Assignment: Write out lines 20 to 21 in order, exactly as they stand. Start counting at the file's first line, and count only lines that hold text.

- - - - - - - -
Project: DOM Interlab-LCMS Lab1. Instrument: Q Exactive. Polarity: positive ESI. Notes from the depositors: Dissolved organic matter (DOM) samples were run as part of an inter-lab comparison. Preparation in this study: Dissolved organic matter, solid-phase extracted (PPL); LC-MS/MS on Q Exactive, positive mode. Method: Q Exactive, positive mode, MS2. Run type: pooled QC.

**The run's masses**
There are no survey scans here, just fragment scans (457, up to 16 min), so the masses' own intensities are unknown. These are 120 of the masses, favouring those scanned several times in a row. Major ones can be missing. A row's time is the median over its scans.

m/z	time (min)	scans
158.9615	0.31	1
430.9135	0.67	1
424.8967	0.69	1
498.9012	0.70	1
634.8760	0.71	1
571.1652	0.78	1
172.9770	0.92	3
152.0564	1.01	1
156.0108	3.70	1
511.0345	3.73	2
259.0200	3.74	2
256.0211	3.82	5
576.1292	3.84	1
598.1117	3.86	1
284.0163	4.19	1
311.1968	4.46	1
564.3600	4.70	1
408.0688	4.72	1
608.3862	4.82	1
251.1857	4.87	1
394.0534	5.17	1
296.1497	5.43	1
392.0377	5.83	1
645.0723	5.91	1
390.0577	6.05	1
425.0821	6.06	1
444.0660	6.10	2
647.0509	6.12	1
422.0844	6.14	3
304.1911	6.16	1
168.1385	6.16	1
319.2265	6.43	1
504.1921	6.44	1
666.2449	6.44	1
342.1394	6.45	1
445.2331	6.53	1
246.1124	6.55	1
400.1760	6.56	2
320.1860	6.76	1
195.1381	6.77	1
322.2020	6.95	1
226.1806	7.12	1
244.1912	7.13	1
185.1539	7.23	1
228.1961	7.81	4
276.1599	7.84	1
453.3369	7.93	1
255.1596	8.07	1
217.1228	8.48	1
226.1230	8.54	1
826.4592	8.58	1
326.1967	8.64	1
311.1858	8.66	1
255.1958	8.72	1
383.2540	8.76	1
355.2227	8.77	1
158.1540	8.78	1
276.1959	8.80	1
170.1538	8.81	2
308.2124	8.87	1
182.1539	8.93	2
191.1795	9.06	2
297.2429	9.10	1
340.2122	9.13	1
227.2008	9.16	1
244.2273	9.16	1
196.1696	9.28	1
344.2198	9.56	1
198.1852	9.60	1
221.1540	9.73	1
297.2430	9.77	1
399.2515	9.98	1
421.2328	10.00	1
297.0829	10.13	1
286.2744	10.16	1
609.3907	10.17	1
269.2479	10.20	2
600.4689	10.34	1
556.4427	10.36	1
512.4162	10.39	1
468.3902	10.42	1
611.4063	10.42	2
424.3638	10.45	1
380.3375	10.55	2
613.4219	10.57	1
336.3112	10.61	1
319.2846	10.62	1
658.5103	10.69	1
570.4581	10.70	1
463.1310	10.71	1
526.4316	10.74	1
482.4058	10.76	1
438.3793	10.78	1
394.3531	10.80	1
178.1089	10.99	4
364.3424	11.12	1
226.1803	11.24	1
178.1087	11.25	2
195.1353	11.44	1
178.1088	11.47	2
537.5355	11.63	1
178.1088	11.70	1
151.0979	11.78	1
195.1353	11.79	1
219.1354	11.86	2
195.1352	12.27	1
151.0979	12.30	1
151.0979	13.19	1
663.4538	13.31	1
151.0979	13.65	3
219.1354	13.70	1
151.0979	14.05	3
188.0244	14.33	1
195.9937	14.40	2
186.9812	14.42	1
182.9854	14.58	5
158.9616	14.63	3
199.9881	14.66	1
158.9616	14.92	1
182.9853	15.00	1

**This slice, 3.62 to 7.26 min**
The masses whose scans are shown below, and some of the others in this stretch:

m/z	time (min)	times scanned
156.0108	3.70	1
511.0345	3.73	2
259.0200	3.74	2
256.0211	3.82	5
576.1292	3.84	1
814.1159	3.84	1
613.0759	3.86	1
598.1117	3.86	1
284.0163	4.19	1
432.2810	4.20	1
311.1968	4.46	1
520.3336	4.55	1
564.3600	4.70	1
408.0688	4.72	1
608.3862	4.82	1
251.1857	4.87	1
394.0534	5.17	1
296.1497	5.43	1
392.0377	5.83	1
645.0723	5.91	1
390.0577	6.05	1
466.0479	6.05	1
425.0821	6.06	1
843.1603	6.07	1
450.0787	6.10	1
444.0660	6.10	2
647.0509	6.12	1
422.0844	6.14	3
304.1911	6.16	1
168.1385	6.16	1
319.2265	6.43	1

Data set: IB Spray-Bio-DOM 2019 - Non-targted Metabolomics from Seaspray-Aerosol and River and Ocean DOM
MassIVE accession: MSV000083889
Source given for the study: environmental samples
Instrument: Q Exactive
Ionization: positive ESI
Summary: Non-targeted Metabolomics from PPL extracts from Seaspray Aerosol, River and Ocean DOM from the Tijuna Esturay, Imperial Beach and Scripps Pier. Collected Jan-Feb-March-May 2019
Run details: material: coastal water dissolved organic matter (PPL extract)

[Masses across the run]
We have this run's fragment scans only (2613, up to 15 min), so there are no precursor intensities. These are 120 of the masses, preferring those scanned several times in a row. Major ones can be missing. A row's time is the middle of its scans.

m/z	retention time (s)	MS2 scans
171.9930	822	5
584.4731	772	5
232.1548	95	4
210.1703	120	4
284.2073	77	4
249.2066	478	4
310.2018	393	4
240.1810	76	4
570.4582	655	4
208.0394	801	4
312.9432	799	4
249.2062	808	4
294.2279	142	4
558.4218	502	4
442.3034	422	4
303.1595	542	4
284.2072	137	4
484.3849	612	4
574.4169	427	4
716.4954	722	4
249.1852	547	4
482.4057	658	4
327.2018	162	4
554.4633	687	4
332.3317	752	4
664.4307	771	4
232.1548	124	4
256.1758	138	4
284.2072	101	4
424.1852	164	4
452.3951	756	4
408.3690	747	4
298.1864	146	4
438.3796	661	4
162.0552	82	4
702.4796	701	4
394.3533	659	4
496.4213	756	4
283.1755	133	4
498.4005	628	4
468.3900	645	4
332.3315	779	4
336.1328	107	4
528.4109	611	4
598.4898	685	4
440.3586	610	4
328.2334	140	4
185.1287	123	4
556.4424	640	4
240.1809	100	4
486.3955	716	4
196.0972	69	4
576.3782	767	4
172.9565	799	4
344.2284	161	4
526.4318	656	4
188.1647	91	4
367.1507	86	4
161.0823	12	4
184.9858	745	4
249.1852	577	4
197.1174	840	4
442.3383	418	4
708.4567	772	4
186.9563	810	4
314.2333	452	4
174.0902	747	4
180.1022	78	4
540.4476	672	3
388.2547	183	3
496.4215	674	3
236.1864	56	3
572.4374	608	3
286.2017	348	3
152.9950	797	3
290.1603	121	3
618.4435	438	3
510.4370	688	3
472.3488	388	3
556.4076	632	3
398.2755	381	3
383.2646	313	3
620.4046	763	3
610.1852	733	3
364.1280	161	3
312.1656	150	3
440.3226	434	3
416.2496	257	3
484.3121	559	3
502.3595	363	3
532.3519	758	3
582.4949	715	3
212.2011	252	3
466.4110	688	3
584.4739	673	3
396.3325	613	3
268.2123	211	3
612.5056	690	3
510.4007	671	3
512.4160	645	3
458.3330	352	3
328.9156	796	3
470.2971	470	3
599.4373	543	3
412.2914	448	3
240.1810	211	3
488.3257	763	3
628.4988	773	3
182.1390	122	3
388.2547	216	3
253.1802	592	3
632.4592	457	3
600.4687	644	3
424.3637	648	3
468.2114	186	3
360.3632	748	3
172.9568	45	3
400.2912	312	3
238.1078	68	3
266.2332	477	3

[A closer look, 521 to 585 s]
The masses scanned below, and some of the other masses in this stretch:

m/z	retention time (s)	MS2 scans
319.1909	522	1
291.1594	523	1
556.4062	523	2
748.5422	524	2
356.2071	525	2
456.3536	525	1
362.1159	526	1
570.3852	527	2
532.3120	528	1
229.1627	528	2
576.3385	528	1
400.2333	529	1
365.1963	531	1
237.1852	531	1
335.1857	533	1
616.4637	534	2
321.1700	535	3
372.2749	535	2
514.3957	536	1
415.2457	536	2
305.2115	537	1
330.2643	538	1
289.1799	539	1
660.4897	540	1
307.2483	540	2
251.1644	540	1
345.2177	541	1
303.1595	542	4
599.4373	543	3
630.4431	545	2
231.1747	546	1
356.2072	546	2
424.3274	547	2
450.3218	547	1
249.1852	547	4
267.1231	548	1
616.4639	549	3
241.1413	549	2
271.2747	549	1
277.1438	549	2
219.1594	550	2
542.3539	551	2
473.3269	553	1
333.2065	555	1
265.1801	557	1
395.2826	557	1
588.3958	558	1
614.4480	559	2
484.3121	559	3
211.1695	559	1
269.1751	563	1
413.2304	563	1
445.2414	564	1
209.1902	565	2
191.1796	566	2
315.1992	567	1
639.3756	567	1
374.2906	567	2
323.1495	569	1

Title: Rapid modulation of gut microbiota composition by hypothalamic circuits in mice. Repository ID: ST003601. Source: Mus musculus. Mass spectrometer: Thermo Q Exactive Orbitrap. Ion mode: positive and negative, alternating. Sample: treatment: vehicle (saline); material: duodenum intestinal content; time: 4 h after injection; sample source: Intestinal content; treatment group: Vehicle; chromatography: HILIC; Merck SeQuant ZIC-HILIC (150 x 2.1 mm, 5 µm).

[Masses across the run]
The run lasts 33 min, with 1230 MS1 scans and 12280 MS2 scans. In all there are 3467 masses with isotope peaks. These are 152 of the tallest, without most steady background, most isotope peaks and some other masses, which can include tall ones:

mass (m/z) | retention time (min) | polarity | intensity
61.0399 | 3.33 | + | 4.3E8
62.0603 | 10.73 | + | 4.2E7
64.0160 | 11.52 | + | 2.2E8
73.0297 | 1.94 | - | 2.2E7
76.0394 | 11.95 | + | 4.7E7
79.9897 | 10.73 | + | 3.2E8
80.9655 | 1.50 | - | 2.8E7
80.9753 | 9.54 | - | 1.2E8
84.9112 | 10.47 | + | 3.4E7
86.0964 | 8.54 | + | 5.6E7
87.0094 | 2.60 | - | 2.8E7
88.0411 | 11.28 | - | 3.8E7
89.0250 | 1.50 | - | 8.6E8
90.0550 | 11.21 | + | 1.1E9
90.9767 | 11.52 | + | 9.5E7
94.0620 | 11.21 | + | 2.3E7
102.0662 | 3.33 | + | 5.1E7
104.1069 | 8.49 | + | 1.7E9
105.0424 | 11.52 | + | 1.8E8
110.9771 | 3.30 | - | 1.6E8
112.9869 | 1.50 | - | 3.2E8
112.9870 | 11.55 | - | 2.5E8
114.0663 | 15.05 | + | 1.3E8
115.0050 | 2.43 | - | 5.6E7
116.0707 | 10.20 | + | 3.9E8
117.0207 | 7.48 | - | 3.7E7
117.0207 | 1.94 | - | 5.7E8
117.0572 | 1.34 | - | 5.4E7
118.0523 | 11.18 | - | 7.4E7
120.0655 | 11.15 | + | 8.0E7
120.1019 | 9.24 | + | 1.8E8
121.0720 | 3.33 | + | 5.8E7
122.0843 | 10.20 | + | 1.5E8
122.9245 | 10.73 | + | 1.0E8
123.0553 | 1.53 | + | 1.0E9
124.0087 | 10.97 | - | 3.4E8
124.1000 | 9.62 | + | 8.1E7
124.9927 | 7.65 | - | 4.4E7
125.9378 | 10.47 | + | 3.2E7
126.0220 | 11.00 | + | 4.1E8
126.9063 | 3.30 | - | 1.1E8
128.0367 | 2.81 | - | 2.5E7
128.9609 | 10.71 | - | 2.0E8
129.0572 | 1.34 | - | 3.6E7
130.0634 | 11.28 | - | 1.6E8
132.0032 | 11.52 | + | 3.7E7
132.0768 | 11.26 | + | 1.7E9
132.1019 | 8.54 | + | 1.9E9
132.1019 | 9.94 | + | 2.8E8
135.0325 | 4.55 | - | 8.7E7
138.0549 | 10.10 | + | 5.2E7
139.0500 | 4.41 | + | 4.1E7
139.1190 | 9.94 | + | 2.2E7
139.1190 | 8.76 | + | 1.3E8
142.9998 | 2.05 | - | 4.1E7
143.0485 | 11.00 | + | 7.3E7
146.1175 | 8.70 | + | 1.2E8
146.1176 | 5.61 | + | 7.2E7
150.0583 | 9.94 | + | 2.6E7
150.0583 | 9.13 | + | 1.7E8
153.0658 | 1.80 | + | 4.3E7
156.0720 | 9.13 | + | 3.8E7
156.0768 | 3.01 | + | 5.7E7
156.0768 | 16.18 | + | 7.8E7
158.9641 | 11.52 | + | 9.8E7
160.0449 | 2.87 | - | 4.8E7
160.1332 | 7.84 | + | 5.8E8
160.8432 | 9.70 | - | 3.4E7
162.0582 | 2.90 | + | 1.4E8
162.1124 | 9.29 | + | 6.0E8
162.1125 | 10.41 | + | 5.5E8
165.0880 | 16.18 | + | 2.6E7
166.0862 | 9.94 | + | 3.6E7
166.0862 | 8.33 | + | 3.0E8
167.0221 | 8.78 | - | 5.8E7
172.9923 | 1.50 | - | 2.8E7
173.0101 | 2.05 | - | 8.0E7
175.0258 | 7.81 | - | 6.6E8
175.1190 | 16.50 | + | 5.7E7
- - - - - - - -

311.1968	4.46	1
564.3600	4.70	1